The 600 Series standard gain horn antennas from Narda, an L-3 Communications company (Hauppauge, NY), are suitable for EMI and EMC testing applications covering waveguide bands from 2.6 to 40 GHz. Seven models cover 2.6 to 3.95 GHz, 3.95 to 5.86 GHz, 5.4 to 8.2 GHz, 8.2 to 12.4 GHz, 14 to 18 GHz, 18 to 26.5 GHz, and 26.5 to 40 GHz. Directivity patterns for all models include a beamwidth in the E and H planes from 23° at 40 GHz to 34° at 2.6 GHz. Weight ranges from 6 pounds for the 2.6 to 3.95 GHz model to 4.5 grams for the 18 to 40 GHz model. They are supported by waveguide-to-coax adapters from either Type-N female or SMA/3.5/2.9-mm female connectors.

Posted in: Products, RFM Catchall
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Microwave Power Sensors

Anritsu (Morgan Hill, CA) offers MA24108A/ MA24118A microwave USB power sensors that provide average power measurements from 10 MHz to 18 GHz over 60 dB of dynamic range. Employing a dual-path architecture, they can measure CW, multi-tone, and digitally modulated signals used in aero space/defense systems. They have built-in external trigger circuitry and an MCX connector interface to receive triggers from external stimuli. They also include a microcontroller, signal conditioning circuitry, ADC, and power supply.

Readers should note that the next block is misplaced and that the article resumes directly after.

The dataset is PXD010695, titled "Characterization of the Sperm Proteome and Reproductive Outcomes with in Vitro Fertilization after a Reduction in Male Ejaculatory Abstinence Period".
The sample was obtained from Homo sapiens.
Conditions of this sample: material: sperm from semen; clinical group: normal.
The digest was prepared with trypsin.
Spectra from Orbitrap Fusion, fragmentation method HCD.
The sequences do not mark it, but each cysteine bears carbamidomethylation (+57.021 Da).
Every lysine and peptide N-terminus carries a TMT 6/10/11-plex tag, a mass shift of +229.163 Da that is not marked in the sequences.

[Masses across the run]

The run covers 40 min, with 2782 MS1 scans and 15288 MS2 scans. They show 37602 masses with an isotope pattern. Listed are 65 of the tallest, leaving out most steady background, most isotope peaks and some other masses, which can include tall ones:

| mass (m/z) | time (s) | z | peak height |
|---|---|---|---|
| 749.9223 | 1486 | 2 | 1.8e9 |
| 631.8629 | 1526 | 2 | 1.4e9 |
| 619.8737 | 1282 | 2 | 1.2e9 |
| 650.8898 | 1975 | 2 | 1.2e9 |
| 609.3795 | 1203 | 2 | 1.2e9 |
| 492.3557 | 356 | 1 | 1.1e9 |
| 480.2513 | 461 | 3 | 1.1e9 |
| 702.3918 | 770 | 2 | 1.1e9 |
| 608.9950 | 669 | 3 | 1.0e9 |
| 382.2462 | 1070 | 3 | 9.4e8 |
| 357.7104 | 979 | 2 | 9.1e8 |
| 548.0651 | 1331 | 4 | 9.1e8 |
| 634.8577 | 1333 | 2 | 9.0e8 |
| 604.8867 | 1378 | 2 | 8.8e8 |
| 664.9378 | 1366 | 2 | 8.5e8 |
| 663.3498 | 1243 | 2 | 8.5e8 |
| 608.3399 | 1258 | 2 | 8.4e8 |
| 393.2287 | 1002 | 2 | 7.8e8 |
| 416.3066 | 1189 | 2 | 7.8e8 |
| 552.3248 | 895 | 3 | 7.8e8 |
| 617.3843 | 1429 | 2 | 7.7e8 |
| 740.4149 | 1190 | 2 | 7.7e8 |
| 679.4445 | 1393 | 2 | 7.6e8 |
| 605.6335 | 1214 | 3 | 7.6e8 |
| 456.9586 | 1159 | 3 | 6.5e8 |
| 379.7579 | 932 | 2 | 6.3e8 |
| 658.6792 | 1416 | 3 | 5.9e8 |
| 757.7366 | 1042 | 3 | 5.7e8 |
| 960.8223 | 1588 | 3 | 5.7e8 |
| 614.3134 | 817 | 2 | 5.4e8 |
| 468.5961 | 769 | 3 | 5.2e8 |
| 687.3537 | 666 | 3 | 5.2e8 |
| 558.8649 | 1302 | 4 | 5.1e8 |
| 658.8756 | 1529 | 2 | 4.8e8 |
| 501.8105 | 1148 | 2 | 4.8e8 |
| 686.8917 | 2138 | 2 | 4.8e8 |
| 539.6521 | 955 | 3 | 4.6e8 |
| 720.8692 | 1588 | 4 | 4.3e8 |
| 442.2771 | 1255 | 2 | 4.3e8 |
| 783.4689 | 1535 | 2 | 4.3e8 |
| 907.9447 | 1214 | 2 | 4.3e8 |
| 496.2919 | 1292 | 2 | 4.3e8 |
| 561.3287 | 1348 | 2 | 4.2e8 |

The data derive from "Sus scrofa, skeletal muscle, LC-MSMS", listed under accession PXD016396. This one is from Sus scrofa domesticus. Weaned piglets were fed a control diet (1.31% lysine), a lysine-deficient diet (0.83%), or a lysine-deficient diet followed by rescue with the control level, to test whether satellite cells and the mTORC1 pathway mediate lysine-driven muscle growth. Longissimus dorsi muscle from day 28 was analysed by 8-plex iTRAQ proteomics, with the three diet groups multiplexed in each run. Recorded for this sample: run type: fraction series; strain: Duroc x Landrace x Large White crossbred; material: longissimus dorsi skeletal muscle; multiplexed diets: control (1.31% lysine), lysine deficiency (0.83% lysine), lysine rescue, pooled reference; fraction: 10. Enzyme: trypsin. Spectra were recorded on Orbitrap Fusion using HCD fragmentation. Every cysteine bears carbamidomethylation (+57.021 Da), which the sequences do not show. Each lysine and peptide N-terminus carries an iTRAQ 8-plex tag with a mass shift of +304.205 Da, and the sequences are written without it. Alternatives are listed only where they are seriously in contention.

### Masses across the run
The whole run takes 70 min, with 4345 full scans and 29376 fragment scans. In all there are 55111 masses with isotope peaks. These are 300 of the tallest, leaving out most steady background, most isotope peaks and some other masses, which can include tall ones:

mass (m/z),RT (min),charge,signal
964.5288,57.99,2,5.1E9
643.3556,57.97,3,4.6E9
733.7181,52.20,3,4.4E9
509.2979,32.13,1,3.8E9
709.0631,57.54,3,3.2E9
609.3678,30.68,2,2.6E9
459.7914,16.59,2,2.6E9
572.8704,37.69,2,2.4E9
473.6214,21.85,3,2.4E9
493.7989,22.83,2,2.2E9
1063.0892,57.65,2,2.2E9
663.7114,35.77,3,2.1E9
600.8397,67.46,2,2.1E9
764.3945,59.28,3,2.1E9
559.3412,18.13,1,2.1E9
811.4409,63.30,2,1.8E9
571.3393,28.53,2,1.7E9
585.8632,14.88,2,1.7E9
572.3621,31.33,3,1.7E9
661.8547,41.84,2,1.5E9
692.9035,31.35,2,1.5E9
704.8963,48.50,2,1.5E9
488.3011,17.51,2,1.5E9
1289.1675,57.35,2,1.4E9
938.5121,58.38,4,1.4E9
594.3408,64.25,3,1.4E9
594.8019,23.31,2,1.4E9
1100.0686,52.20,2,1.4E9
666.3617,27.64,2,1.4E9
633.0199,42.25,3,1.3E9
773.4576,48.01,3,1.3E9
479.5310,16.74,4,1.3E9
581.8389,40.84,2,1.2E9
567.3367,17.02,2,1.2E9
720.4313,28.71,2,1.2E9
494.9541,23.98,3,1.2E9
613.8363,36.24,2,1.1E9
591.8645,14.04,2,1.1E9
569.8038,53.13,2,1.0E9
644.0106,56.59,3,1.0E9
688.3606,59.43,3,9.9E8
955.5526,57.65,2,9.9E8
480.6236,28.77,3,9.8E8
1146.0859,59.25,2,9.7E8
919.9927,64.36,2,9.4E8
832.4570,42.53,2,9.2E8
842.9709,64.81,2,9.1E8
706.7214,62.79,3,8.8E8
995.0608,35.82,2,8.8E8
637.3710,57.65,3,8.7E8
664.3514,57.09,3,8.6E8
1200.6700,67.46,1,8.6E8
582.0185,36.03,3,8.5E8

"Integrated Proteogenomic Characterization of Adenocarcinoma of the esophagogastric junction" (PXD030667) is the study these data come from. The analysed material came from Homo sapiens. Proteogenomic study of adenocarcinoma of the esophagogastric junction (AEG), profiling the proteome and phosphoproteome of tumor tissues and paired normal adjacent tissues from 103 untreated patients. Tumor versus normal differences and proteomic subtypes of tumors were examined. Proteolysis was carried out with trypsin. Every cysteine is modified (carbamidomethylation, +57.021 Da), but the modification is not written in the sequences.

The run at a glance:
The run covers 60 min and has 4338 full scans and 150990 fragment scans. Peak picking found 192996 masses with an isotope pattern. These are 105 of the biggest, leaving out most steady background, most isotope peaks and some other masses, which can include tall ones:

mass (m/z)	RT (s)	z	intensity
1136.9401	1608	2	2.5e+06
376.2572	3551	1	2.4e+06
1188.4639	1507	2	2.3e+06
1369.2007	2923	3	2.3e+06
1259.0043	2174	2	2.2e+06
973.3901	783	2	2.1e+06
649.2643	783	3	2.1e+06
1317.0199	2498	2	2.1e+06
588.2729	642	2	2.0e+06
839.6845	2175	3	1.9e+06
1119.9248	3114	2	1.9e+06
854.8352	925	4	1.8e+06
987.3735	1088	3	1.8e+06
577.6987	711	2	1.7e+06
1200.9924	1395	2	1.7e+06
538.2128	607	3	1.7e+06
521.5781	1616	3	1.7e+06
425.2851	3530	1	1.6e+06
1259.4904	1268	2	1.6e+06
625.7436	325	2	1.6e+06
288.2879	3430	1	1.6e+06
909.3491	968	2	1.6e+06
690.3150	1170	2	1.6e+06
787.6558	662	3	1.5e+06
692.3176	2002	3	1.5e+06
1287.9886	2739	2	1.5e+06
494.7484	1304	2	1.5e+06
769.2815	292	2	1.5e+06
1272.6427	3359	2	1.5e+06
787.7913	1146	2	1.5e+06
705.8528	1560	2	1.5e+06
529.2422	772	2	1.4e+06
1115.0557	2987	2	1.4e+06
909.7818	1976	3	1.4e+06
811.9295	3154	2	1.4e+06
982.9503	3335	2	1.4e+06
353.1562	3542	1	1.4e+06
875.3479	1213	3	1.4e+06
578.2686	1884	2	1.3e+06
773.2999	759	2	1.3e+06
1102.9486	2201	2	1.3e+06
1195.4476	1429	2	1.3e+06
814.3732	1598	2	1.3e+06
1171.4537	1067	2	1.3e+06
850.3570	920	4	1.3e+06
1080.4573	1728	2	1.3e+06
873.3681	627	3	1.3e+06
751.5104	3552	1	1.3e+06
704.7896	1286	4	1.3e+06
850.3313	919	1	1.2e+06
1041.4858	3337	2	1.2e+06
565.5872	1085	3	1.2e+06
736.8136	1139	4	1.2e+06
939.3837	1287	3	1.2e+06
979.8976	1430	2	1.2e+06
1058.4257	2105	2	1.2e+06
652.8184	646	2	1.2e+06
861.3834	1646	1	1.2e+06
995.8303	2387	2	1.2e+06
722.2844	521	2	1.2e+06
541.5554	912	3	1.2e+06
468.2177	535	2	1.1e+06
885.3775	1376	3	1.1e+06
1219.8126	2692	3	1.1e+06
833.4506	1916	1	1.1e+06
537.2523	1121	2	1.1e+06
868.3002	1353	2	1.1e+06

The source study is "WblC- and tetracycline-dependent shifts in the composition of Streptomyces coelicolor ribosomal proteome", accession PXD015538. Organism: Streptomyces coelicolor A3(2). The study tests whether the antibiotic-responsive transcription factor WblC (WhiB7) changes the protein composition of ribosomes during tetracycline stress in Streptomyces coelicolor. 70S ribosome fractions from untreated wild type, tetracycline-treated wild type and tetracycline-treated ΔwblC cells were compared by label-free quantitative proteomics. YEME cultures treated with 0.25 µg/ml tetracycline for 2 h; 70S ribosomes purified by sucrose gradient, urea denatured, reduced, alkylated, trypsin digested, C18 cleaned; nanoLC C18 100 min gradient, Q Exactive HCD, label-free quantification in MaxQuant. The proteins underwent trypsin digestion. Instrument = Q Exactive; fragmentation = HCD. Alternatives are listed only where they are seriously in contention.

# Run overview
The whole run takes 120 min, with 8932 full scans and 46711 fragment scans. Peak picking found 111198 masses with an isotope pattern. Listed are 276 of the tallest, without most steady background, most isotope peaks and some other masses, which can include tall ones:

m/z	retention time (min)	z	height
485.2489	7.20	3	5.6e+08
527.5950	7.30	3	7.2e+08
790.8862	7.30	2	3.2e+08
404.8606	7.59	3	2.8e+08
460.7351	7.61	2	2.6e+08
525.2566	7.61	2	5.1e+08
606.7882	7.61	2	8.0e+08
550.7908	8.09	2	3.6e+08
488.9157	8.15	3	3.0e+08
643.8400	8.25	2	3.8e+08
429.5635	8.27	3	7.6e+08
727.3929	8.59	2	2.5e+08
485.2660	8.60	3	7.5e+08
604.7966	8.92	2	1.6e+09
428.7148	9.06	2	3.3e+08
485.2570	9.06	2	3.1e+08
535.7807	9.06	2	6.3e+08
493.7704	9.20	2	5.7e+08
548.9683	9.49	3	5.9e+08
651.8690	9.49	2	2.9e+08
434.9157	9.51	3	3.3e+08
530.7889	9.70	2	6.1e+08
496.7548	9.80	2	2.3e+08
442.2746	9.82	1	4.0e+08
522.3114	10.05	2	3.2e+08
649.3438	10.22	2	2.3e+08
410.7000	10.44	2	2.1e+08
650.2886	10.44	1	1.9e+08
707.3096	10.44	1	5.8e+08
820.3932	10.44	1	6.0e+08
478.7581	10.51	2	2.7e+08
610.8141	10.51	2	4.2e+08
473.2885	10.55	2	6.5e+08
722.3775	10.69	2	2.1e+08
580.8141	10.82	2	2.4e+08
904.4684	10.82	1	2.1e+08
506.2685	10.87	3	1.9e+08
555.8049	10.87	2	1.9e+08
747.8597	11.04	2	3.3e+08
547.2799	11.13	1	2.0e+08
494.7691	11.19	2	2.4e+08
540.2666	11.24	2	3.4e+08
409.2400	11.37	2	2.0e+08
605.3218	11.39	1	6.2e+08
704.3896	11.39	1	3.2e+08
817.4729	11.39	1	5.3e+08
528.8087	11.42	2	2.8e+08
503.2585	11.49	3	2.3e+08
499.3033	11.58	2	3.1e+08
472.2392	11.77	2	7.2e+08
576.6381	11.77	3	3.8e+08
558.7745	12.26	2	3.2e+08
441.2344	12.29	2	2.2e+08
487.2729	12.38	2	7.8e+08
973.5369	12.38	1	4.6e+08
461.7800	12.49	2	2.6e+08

Posted in: Products, RFM Catchall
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Compact Antennas

Antenna Factor (Merlin, OR) offers the HW Series 1⁄2-wave center-fed dipole antennas and 1⁄4-wave monopole antennas that attach using an FCC-compliant RP-SMA connector or standard SMA connector. The 1⁄2-wave dipoles are available in standard center frequencies of 868 and 916 MHz, while the 1⁄4-wave monopoles are available in 315, 418, and 433 MHz.

Posted in: Products, RFM Catchall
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Microwave Signal Generators

The 2500B series of microwave signal generators from Giga-tronics (San Ramon, CA) covers 100 kHz to 50 GHz with low phase noise, high rejection of harmonics, sub-harmonics, and spurious, high output power level. Six models cover 2.5, 8, 20, 26.5, 40, and 50 GHz. Accumulator High Frequency Feedback (AHFF™) technology delivers a switching speed of typically less than 500 μs for a 1 GHz step and as fast as 100 μs for small steps. Close to carrier phase noise is -90 dBc/Hz at 100 Hz. Generator noise performance is 10 kHz offset with a typical performance of -110 dBc/Hz. This series is suitable for radar and EW applications.

Posted in: Products, RFM Catchall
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Antenna Design Simulation

Magus (Stellenbosch, South Africa), in conjunction with FEKO (Hampton, VA), offers Antenna Magus, a design simulation software solution for antenna design and placement analysis. It offers a searchable collection of antennas, which can be explored to find, synthesize, and export antenna models. It can export synthesized antennas as FEKO models, which may then be refined, customized, analyzed, and optimized in FEKO. The software can also analyze electrically large structures, such as the MLFMM and hybrid asymptotic methods (MoM-PO, MoMGO, and MoM-UTD).

Posted in: Products, RFM Catchall